In La Mancha, men tend to die naturally much younger than their wives. And those women in La Mancha, of course they have a feeling of nostalgia — they miss their husbands. But it also gives them an opportunity to lead their own lives. They have more of a life among women — they see much more of their friends, they have a much more quiet life, a much more peaceful life, a much more feminine life. In this film, Penélope plays a young widower. But she blooms not because she’s widowed but because I decided I wanted her to bloom. I like her very much — she’s very pretty. And I wanted to show that even though she’s a poor woman, a cleaner, and comes from a little village, and has no money, she could also be very attractive. And this is not because she’s lost her own husband but because it was my choice. Also, Penélope has blossomed herself in this moment of her life.

Paula, Sole, grandmother Irene and Raimunda  in Volver. Copyright: Pathe.I believe you have also written another role for her…

There is one script that I have to finish. But until the moment I finish, the character could change. There is one, but I don’t know until I’ve finished. But I’m sure that I’m going to work with her again.

Hollywood will always keep its door open for you. But why do you decide to stay in Spain and work there?

I think it’s a danger when you decide to change the language you speak or your culture when doing a movie. I think, in my case, I would probably lose part of the richness in my films, and also the details that make up them. Another reason that’s probably more important is that Hollywood will probably never allow me to have the same degree of independence and freedom I have now when I do my films. My films are like handicraft work — I intervene in all processes, at all the levels of my filmmaking. In Hollywood, there are many people making decisions — not just the director. So this is why I don’t think I will be able to work in the Hollywood system.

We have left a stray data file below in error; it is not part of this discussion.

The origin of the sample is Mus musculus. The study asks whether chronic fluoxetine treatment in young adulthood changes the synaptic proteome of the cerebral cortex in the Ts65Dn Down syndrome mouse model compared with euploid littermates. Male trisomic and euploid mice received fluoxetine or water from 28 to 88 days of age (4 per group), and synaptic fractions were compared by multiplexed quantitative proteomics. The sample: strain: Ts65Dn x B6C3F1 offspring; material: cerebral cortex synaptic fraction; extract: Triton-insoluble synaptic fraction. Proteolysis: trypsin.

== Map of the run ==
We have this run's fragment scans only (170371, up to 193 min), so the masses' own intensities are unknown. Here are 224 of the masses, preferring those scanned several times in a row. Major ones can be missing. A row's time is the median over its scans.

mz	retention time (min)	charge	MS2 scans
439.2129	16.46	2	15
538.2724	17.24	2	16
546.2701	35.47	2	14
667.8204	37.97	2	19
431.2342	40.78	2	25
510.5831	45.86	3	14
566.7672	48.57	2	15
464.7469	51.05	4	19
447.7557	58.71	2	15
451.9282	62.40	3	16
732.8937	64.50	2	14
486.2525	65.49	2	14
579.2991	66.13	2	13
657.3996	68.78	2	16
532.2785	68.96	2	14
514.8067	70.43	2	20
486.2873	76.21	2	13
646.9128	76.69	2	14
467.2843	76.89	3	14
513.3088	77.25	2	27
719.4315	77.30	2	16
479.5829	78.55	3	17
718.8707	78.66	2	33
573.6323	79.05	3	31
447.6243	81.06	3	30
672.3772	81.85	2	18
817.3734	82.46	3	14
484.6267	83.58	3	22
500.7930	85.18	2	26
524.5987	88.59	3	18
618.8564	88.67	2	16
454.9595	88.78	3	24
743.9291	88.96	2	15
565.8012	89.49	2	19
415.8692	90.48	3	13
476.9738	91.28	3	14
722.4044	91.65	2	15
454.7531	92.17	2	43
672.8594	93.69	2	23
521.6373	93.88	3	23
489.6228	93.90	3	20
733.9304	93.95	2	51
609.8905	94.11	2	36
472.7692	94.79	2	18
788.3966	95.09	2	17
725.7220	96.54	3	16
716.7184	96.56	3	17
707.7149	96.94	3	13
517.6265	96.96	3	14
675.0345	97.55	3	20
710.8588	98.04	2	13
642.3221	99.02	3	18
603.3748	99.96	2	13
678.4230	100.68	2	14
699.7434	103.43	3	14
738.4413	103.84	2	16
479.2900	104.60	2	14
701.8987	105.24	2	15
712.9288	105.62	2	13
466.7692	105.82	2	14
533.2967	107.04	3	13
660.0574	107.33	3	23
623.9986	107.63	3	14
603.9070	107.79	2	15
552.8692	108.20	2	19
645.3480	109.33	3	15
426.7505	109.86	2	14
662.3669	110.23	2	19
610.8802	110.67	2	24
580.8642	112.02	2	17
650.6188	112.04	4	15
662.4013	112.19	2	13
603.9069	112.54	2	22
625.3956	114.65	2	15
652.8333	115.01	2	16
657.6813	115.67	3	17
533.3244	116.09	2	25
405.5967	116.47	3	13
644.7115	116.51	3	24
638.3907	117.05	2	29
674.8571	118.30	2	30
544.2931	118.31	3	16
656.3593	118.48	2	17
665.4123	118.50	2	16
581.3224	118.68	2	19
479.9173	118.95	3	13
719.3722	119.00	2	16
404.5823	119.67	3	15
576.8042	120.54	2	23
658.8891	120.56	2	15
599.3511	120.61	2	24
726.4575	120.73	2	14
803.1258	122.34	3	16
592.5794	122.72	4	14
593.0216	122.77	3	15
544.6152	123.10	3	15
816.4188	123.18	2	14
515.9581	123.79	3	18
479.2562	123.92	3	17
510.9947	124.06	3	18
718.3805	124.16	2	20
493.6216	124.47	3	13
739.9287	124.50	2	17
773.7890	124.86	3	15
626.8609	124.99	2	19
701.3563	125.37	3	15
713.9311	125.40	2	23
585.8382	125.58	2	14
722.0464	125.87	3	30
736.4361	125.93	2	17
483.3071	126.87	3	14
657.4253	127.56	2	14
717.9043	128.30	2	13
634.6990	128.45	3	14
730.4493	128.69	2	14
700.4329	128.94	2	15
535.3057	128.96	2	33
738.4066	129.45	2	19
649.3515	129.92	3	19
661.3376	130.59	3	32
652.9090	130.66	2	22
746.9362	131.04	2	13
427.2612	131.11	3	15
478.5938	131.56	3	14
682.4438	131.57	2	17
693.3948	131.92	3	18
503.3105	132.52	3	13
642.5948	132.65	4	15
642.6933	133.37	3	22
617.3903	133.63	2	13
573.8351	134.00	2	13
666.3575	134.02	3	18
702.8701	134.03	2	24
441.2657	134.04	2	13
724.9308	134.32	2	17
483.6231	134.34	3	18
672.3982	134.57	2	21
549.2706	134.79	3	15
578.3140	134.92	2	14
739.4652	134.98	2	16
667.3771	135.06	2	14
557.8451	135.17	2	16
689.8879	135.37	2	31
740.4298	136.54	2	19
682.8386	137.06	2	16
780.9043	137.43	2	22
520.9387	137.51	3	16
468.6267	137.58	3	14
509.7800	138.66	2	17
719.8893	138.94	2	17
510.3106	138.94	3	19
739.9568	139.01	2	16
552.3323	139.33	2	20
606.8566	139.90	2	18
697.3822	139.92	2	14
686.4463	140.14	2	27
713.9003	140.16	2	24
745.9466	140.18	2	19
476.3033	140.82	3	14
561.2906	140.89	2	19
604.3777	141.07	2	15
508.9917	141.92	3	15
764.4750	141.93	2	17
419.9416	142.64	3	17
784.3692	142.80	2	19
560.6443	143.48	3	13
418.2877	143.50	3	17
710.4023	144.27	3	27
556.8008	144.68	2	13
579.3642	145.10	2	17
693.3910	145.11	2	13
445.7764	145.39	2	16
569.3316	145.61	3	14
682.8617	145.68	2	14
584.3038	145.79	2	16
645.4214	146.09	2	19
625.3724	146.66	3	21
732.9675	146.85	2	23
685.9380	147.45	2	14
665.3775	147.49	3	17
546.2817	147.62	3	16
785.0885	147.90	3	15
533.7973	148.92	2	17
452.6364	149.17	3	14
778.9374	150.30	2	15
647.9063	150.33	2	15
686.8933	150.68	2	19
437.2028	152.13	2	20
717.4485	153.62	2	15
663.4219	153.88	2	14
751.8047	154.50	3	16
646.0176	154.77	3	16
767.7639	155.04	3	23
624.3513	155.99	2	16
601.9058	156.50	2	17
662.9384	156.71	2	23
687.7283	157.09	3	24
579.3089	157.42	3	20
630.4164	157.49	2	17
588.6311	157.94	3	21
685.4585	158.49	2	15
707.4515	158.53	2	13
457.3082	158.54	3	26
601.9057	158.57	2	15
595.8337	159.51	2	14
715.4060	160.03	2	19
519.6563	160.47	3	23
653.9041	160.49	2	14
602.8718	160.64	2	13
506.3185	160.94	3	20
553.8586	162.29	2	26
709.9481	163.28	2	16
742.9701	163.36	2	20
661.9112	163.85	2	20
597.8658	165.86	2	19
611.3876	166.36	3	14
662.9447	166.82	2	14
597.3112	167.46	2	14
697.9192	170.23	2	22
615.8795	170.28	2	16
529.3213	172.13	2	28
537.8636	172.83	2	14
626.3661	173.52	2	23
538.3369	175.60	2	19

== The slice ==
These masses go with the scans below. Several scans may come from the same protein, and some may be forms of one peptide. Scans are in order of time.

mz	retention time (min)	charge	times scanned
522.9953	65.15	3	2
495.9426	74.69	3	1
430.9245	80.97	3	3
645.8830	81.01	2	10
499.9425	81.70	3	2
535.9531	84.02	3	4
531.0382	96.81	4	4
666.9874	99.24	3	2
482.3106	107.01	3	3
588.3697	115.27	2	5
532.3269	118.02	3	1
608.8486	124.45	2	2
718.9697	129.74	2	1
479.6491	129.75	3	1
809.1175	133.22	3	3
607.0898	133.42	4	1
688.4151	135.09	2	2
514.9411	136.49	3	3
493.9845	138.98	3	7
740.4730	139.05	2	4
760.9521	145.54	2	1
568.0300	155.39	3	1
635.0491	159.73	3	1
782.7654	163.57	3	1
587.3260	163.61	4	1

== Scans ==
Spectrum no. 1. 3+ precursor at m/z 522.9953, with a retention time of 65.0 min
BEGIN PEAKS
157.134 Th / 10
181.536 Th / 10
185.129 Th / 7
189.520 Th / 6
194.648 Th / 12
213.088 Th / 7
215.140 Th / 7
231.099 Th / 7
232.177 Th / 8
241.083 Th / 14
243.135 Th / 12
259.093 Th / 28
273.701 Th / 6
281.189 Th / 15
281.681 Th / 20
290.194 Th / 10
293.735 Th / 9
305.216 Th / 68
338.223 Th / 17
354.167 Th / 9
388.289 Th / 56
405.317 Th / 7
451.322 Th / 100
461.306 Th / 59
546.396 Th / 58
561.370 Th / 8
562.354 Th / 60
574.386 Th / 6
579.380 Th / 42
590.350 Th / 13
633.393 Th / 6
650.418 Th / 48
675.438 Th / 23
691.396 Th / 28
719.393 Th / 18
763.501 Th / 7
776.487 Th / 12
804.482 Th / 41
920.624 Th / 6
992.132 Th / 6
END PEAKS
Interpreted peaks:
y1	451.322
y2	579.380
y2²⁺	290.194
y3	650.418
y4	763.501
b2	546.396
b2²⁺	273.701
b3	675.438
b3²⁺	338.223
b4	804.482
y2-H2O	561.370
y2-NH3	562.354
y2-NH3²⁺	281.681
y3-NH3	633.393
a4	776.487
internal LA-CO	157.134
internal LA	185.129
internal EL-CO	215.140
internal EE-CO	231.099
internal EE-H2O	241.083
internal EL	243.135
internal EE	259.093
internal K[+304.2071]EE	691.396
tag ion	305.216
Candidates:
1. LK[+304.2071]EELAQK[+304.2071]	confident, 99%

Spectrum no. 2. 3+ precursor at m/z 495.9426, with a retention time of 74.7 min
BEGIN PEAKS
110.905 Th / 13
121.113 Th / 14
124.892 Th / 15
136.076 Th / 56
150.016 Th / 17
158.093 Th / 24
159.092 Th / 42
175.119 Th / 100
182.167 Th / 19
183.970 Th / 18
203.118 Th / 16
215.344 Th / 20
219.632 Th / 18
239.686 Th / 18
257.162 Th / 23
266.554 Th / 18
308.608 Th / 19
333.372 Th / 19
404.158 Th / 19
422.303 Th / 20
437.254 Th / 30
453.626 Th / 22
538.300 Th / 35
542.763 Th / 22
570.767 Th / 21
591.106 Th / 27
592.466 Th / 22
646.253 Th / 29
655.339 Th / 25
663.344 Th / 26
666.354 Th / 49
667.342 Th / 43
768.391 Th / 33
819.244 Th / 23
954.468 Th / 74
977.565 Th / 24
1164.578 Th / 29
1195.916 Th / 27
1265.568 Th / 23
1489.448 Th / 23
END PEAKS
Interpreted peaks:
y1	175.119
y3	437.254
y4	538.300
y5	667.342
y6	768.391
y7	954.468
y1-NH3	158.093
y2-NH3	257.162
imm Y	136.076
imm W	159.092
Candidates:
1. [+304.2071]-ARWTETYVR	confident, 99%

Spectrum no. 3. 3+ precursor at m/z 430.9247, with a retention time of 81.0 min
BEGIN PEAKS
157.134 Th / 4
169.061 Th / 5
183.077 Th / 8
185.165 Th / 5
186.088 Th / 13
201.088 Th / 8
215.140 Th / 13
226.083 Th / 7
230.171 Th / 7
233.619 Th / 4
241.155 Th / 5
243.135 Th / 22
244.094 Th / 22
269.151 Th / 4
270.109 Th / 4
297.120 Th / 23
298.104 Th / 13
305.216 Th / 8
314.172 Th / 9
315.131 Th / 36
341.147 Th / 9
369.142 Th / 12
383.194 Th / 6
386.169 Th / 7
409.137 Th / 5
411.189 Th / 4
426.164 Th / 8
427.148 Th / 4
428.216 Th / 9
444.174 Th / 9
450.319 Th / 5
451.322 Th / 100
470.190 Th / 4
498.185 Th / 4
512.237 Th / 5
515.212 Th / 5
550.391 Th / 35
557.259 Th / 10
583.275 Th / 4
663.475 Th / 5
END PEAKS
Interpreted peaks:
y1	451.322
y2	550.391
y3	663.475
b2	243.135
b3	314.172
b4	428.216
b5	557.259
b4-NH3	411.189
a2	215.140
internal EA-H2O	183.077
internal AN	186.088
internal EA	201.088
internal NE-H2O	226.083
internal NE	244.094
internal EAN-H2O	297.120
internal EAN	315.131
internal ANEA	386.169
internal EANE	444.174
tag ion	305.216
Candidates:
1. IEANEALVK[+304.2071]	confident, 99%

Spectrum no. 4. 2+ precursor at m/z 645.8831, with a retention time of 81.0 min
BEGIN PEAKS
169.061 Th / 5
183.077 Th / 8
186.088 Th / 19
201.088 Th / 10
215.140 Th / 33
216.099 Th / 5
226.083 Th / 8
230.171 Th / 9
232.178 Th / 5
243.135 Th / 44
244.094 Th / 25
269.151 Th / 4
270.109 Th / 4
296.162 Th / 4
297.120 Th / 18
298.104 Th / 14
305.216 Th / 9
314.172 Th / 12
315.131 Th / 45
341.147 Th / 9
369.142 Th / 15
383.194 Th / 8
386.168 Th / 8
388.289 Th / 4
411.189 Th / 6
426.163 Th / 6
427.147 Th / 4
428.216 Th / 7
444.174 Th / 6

Do you think Cruz has changed a lot since going to Hollywood?

For an actor, it’s something different. An actor can make four movies a year — but for us it’s two years of our life doing a movie. It doesn’t mean it’s more important but it’s much more complicated. Of course, the production system also has an influence in the performers, but much less than on a director. The more important difference for an actor is that they have different access to roles in Hollywood than in other places of the world, particularly if they are actresses. Hollywood mainly has better roles for men, and I think actresses have better films in Europe than the States. The advantage that we have with Penélope is working for three months, rehearsing every day. This is a luxury in Hollywood — I don’t think the actors and director have the time.

On a visual note, there is something red in nearly every frame. Why?

Red is an instinctive choice for me. Of course, I love the colour of red very much. But I suppose I use it because it gives an intensity to the place where you use it. It’s a very expressive colour and in Spain red also represents life, fire, death, blood, passion and carnations — which is the flower-symbol from Spain. But if you ask me a technical question, if you’re filming a night scene, red will give a certain brightness to the scene. And this is why normally I always put a touch of red on my women in a night scene — a cardigan, a sweater or something. Also, this is the reason why all my cars are red in my movies. If you put a red car in the countryside, red enhances the natural colours.

At the beginning of your career, you worked in a telephone company and took some stories away with you concerning those you met there. Is this true?

Not exactly. The type of living I made when I was at the telephone company was very different. I had two lives. In the morning, I was one person and in the afternoon, I was someone completely different. It was crazy — my afternoon life. I was with people making theatre. But what was important for me to work there was that I was in contact with the kind of people from Spanish society that I wouldn’t know without being there. They were not the kind of people that I would like to work with or would like to be related to. It allowed me to gather information about the way of life of the lower middle classes in Spain. And that information was very important for me much later when writing my films. And that was a chance for me, because I would never have that access to that information, if I hadn’t worked at the company.